The M's welcomed University of Arizona softball pitcher Jennie Finch to camp as she filmed a segment for This Week in Baseball according to an article in Baseball "I don't acknowledge that other name" Weekly (no link possible, well, how about that!).
Finch also won the ESPN poll for "hottest" female athlete, impossibly beating the vaunted Anna Kournikova. She's not just another pretty face though (although the pretty face is the reason that I read the story on her Mariners visit in Baseball Weekly). She won 60 straight games and had a 0.15 ERA in college.
But in case you're interested, here's the face:
Anyway, if you're still reading, she pitched in the M's camp to manager Bob Melvin (not much of a hitter as a player) and Mikeameron. At first no one would face her, but these brave souls volunteered. She set up only 45 feet from home (evidently where the mound resides in softball) and allowed only one dribbler to short and a couple of fly balls. It wasn't clear from the article if she used a baseball or a softball.
I couldn't help but think of Jennifer/Loni Anderson on WKRP in Cincinnati, who in a company softball game posed near the mound as the awestruck batters struck out one by one (probably because I'm a sexist pig). However, let's just say that she has Henry Rowengartner-type stuff:
While warming up, Finch threw two pitches so hard that bullpen catcher Allen Wirtala couldn't catch them.
Wow, why didn't they try her off the rubber? (Kiss your mother with that mouth?)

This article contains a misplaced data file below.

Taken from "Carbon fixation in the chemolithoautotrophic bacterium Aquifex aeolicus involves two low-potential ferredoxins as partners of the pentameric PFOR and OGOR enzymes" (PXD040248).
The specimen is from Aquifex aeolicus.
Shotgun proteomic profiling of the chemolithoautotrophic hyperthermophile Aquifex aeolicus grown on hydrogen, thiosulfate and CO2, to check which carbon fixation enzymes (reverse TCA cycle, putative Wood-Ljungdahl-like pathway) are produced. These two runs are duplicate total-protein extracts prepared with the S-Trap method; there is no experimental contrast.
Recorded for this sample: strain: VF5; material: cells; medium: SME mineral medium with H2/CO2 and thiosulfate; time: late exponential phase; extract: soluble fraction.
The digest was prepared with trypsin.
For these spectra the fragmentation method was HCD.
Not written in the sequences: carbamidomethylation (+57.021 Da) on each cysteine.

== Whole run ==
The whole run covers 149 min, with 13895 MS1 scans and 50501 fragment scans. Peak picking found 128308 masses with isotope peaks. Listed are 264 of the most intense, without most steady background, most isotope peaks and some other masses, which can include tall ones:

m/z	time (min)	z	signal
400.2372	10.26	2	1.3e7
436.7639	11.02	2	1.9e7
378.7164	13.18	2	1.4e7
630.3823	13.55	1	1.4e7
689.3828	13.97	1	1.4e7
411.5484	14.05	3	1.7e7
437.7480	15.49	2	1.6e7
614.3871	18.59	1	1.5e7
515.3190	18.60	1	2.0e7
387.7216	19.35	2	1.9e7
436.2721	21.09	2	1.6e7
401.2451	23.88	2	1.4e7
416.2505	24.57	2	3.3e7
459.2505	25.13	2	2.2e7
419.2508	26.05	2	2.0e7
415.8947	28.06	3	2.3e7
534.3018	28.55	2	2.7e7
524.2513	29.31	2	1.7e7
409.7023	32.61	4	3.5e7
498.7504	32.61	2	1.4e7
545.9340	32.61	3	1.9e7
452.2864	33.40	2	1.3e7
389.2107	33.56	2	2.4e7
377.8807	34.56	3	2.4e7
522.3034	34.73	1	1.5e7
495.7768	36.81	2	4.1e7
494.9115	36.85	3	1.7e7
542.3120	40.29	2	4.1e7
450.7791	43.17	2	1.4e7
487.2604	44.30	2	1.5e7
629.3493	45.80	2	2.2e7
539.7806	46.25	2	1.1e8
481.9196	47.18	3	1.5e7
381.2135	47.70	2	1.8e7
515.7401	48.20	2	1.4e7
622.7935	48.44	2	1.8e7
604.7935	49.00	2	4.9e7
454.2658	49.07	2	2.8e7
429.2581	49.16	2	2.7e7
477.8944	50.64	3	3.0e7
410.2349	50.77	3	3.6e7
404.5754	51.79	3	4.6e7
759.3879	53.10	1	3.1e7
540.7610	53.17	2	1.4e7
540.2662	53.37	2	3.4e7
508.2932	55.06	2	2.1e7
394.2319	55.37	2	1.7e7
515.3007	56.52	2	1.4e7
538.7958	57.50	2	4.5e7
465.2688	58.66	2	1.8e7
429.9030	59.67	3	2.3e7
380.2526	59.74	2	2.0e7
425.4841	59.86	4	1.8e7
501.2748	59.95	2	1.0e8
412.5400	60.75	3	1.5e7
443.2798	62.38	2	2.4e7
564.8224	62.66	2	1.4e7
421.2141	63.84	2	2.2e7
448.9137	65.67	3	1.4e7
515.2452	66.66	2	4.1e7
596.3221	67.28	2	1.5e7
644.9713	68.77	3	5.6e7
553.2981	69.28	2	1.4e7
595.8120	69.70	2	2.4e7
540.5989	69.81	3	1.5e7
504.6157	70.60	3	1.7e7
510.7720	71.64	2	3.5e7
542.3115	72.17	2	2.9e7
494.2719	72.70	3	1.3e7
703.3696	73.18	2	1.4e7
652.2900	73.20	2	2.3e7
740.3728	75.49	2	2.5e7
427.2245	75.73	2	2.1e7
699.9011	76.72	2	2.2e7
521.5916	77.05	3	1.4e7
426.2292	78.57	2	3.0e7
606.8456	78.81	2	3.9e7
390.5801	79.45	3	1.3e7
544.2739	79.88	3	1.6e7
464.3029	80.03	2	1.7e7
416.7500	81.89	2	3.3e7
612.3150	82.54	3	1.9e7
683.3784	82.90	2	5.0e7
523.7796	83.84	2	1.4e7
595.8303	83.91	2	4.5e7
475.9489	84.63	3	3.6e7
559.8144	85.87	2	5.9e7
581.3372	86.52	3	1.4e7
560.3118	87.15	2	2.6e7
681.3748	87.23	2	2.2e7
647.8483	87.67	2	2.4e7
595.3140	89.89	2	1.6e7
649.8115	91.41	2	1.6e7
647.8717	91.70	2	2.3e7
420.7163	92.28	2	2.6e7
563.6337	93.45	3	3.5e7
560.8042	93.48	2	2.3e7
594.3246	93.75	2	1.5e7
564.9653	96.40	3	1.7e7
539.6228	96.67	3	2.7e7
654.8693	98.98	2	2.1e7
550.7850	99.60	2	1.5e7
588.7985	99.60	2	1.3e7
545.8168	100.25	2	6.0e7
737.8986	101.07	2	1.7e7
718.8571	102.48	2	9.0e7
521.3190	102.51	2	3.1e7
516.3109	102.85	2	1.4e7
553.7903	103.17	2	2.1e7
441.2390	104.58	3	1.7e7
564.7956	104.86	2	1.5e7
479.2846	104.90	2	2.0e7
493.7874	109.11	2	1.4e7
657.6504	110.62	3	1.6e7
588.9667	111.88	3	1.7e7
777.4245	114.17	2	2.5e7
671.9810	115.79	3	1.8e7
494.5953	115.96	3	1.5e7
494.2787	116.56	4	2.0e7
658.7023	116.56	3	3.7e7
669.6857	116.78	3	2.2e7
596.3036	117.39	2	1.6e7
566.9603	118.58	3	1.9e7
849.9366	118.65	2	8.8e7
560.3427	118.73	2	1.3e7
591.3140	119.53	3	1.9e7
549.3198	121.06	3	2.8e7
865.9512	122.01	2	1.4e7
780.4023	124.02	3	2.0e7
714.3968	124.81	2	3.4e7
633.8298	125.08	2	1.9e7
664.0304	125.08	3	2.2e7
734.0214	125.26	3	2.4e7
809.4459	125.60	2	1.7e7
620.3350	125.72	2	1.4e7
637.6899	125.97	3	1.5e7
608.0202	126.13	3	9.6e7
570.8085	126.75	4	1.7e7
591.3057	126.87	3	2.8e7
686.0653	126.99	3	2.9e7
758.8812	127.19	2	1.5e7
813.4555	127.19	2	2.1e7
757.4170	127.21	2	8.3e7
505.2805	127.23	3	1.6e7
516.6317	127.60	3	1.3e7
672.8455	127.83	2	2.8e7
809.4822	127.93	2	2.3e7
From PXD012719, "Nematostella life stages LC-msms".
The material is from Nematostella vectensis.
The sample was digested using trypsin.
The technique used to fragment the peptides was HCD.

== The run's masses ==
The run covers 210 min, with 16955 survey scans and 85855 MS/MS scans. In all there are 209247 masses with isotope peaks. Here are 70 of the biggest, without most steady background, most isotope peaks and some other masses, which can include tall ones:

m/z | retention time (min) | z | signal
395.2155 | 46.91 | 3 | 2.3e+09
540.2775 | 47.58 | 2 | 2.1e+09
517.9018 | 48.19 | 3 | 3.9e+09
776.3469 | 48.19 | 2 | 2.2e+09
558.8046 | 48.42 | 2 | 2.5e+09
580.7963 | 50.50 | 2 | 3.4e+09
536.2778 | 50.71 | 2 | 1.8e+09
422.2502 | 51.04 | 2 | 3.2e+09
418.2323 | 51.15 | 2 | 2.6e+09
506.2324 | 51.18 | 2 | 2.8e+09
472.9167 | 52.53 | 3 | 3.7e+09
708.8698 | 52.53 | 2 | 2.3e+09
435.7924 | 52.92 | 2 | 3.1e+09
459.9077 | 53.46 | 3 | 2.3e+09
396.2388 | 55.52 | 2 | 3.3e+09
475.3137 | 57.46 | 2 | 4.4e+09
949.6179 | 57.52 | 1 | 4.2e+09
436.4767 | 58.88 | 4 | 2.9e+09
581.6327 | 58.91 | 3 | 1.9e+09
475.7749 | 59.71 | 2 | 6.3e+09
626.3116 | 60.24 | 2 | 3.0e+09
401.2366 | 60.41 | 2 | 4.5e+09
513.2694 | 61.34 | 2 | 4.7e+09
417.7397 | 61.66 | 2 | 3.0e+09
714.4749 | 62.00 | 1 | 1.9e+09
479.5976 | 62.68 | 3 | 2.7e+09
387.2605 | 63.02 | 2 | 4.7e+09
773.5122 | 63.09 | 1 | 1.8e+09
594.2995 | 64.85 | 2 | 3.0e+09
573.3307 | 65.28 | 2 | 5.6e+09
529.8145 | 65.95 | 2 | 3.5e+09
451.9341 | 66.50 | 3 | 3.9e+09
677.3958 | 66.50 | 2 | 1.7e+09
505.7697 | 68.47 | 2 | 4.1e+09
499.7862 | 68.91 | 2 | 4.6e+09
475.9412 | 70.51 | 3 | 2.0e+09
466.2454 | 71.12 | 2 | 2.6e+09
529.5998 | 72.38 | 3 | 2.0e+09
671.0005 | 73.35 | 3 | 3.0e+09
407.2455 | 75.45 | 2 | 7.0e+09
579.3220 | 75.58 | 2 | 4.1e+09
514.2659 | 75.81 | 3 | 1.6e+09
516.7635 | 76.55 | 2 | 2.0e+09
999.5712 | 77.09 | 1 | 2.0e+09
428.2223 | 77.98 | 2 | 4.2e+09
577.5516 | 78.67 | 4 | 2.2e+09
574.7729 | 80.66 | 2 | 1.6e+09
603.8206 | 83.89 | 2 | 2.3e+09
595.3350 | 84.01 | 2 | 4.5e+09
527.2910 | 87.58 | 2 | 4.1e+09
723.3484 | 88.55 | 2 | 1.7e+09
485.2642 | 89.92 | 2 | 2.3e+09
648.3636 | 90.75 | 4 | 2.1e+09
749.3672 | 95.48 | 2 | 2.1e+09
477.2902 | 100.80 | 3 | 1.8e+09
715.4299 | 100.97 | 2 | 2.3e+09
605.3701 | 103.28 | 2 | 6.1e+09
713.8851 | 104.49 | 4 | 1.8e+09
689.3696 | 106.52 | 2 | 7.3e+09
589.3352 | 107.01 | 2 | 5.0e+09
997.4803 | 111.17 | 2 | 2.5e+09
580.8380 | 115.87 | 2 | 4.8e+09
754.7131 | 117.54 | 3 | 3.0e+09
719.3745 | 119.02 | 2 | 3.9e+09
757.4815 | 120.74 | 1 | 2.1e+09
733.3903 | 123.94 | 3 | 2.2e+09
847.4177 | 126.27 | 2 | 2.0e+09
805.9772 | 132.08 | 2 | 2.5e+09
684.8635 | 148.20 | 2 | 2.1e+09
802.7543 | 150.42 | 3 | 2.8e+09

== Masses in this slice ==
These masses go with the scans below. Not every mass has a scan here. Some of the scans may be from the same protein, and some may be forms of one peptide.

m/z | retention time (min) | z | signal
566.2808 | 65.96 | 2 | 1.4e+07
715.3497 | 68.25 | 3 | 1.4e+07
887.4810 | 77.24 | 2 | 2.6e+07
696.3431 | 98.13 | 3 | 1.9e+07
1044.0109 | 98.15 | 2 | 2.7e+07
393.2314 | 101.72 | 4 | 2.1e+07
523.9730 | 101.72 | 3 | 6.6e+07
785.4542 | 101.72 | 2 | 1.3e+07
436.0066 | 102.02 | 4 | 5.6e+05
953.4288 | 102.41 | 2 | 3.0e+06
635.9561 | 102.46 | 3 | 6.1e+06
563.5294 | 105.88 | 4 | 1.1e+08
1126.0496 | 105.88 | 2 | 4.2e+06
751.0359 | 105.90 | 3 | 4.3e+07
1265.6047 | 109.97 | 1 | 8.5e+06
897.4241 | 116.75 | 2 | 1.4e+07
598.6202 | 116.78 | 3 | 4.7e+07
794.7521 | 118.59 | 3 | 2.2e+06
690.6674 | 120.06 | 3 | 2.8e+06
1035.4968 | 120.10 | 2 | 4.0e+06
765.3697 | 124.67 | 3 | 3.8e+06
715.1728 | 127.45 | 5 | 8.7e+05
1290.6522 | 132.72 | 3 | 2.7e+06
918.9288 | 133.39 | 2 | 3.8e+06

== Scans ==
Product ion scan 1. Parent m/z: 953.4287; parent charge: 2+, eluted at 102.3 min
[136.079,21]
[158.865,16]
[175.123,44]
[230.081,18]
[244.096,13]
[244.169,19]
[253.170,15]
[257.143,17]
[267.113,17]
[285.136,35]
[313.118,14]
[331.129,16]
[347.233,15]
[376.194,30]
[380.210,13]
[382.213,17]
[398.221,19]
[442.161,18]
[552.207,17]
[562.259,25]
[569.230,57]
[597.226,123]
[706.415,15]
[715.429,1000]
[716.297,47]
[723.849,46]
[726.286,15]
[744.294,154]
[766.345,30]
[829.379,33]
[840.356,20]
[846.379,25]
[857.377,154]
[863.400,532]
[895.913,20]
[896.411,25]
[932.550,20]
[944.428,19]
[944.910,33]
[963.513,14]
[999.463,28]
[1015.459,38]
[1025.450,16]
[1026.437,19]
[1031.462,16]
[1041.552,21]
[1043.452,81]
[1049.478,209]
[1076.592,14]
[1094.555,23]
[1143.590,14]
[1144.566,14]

Bob Melvin had this to say about his BP:
It's not like I haven't struck out before. It wasn't just the velocity but the way the ball starts out so low. I think we've found that fifth starter we've been looking for."
Yuck! Yuck! Clarence Thomas thought he was funny, too.
Seriously though, how could a major-league team see an arm that impressive and not even try her out on the mound with a baseball? I know almost nothing about organized softball, but have always heard that the pitchers, male and female, pitch tremendously faster than baseball pitchers. Why not try to convert the best of them to baseball?
I have never heard of any such experiment (though that does not mean it was never tried). There are cricket players throughout the world who pitch much faster than in the majors as well. Laugh if you must, but in the early days of base ball (when it was still two words), many cricket players were converted to the game, including the Hall-of-Famer Harry Wright. I know that they use different equipment and have different rules (heck, cricketers curve their wicked googleys on the bounce), but why hasn't someone tried to harness some of that pitching power? And in this case, they didn't even have to seek her out-she was standing right on their field.
Besides who would you rather see in you dugout, Finch or Jeff Nelson?